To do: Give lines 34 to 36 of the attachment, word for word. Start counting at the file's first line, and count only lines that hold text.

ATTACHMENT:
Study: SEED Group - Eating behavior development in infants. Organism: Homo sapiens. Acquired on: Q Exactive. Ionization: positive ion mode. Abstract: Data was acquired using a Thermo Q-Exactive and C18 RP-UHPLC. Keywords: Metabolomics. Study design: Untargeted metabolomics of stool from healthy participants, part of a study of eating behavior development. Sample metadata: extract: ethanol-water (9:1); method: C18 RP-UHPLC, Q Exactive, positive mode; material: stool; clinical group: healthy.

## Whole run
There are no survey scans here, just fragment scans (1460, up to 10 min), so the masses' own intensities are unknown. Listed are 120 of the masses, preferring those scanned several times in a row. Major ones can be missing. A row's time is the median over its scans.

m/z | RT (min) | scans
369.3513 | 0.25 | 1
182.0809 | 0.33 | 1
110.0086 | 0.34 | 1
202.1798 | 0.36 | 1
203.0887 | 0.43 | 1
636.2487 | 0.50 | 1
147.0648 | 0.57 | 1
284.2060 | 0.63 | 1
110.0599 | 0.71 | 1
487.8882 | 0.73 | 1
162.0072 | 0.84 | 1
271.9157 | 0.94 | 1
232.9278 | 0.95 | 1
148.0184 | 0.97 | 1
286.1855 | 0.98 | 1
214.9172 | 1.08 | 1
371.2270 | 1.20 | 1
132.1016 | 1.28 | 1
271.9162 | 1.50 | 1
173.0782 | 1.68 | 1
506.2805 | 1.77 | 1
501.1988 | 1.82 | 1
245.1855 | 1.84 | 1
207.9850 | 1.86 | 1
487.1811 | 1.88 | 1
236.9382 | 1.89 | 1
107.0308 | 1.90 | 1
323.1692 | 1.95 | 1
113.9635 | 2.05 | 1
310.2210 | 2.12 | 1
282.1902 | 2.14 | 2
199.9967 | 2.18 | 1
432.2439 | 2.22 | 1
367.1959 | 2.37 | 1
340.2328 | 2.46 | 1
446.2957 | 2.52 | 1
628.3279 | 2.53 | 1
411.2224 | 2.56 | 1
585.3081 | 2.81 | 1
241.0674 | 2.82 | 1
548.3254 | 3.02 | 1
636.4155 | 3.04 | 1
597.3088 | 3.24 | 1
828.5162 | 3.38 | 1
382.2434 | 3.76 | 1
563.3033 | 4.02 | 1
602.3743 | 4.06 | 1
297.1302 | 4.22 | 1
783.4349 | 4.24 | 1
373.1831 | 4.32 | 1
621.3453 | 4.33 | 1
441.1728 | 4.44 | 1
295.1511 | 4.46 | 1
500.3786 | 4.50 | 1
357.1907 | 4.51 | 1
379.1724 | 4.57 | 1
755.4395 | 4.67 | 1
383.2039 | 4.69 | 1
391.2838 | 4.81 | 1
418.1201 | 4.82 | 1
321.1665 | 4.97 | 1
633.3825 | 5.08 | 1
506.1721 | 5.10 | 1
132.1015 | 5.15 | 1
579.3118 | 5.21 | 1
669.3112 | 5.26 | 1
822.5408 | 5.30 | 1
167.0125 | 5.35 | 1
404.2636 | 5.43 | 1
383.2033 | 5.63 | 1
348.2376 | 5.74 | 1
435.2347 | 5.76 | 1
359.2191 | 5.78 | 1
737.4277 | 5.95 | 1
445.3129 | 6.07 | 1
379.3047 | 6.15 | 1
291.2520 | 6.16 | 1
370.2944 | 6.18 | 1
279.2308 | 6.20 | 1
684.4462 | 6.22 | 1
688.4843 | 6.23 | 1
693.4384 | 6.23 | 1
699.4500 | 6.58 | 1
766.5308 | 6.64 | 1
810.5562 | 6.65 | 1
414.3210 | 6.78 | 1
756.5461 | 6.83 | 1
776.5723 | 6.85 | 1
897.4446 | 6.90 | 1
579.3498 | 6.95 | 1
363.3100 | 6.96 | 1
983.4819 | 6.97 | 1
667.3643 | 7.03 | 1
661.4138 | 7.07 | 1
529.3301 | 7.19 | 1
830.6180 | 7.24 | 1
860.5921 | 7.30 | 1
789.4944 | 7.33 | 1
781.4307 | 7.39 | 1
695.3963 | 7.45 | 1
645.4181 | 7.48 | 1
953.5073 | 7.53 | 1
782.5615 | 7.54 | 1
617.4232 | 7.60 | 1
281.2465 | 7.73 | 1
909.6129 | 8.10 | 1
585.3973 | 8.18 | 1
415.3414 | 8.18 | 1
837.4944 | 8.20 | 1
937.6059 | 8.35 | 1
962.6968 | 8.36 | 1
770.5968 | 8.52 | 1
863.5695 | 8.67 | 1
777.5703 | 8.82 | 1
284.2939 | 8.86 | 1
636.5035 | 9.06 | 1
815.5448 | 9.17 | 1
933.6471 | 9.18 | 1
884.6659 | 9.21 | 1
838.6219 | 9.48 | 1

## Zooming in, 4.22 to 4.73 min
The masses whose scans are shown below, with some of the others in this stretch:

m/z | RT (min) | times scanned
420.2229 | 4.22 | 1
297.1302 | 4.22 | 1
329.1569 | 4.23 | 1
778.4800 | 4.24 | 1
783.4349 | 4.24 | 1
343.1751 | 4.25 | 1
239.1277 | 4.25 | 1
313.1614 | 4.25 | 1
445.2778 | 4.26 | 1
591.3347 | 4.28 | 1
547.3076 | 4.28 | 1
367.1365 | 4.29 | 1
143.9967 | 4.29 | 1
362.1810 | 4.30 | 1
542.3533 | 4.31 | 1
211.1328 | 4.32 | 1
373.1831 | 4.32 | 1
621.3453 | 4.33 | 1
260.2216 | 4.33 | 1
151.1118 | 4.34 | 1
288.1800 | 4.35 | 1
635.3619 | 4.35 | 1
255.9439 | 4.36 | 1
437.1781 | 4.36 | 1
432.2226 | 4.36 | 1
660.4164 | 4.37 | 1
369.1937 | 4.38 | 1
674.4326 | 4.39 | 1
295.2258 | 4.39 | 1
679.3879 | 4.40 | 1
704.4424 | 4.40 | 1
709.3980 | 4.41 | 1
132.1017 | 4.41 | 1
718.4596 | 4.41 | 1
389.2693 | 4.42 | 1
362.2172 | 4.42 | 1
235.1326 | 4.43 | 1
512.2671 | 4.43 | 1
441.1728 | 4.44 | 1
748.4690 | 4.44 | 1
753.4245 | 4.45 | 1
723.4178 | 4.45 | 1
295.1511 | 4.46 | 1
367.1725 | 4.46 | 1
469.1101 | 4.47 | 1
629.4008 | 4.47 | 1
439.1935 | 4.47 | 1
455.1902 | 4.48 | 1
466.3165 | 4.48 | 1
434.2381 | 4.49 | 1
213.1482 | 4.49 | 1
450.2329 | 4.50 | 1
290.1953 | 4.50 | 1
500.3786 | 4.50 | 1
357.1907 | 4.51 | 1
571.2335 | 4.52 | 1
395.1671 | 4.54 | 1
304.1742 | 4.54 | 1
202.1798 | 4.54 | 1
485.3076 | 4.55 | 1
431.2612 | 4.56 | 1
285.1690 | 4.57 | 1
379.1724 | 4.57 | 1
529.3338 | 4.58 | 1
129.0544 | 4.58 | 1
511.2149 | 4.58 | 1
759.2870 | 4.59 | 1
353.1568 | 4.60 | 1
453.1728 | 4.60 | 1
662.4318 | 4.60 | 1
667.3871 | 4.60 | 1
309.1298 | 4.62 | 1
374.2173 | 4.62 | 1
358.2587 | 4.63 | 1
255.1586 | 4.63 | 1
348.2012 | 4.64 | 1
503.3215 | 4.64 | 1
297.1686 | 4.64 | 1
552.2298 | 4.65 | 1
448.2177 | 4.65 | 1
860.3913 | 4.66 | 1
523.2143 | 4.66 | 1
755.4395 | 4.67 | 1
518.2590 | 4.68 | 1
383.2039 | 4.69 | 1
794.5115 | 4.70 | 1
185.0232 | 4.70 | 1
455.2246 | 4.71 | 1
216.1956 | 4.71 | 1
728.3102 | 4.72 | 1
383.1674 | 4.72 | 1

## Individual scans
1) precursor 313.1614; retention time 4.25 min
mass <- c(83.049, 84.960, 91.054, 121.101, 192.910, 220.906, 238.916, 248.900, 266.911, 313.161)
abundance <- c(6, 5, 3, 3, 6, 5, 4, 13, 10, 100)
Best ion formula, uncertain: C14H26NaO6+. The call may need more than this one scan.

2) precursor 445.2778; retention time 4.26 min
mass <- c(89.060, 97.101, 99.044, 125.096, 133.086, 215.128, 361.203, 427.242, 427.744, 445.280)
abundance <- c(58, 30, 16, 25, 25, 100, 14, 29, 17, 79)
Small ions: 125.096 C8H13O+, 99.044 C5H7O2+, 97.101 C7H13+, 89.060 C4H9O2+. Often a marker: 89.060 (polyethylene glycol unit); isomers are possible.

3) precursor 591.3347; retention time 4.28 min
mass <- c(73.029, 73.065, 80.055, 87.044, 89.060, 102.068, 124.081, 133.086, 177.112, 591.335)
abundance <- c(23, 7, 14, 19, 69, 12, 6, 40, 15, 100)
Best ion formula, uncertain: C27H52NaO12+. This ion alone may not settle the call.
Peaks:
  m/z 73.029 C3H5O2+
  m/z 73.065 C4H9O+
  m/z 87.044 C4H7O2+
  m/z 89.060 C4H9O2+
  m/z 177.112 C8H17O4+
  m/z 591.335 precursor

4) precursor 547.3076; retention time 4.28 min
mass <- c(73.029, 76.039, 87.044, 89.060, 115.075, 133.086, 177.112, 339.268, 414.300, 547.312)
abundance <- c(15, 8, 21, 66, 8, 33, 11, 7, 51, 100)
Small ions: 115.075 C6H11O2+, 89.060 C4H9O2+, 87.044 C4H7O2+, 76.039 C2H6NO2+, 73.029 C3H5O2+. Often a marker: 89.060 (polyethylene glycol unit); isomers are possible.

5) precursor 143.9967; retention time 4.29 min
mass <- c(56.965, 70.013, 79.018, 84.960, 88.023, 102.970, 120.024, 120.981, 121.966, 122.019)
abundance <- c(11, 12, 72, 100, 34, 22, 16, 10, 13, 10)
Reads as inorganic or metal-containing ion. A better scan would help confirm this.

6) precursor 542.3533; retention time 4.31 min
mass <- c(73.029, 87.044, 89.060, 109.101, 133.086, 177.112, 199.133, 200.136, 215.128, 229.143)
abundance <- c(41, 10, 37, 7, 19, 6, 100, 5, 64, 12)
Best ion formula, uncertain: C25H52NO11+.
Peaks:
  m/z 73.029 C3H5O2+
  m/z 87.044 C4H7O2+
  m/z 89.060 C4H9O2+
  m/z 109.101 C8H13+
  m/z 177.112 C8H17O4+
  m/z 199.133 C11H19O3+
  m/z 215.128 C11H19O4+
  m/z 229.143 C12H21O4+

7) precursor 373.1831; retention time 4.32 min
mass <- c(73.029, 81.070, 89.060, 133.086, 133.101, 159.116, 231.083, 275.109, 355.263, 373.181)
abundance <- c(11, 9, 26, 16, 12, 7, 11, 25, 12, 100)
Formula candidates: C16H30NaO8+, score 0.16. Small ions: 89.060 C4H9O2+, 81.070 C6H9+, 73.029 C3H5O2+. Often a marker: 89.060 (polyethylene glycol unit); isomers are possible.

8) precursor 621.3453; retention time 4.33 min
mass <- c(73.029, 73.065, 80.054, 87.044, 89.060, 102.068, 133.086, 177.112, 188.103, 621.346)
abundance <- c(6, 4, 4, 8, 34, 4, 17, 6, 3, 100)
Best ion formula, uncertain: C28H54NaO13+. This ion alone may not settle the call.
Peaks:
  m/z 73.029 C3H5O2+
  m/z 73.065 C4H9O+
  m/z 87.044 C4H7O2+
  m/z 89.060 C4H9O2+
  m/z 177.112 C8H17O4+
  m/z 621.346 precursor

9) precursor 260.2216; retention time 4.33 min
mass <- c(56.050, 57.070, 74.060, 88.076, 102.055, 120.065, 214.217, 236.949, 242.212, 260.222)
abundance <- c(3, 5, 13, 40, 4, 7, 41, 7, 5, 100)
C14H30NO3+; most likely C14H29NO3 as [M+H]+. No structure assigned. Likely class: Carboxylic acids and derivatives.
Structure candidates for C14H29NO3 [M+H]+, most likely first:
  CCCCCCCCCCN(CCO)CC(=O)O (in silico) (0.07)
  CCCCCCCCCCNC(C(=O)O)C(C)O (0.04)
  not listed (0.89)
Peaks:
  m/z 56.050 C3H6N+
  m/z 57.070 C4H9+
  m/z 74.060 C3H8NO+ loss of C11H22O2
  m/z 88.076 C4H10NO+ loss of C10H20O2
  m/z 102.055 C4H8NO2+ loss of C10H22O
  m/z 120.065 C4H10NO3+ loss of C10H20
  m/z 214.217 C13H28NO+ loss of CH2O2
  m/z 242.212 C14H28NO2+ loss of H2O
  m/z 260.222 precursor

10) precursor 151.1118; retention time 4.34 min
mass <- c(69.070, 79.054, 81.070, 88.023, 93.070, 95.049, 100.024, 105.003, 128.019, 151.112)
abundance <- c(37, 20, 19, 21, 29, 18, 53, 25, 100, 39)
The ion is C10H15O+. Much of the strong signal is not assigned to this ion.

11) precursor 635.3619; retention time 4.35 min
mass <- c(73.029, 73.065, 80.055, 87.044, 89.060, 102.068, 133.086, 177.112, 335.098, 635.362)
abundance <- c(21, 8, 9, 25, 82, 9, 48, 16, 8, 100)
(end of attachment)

310.2210 | 2.12 | 1
282.1902 | 2.14 | 2
199.9967 | 2.18 | 1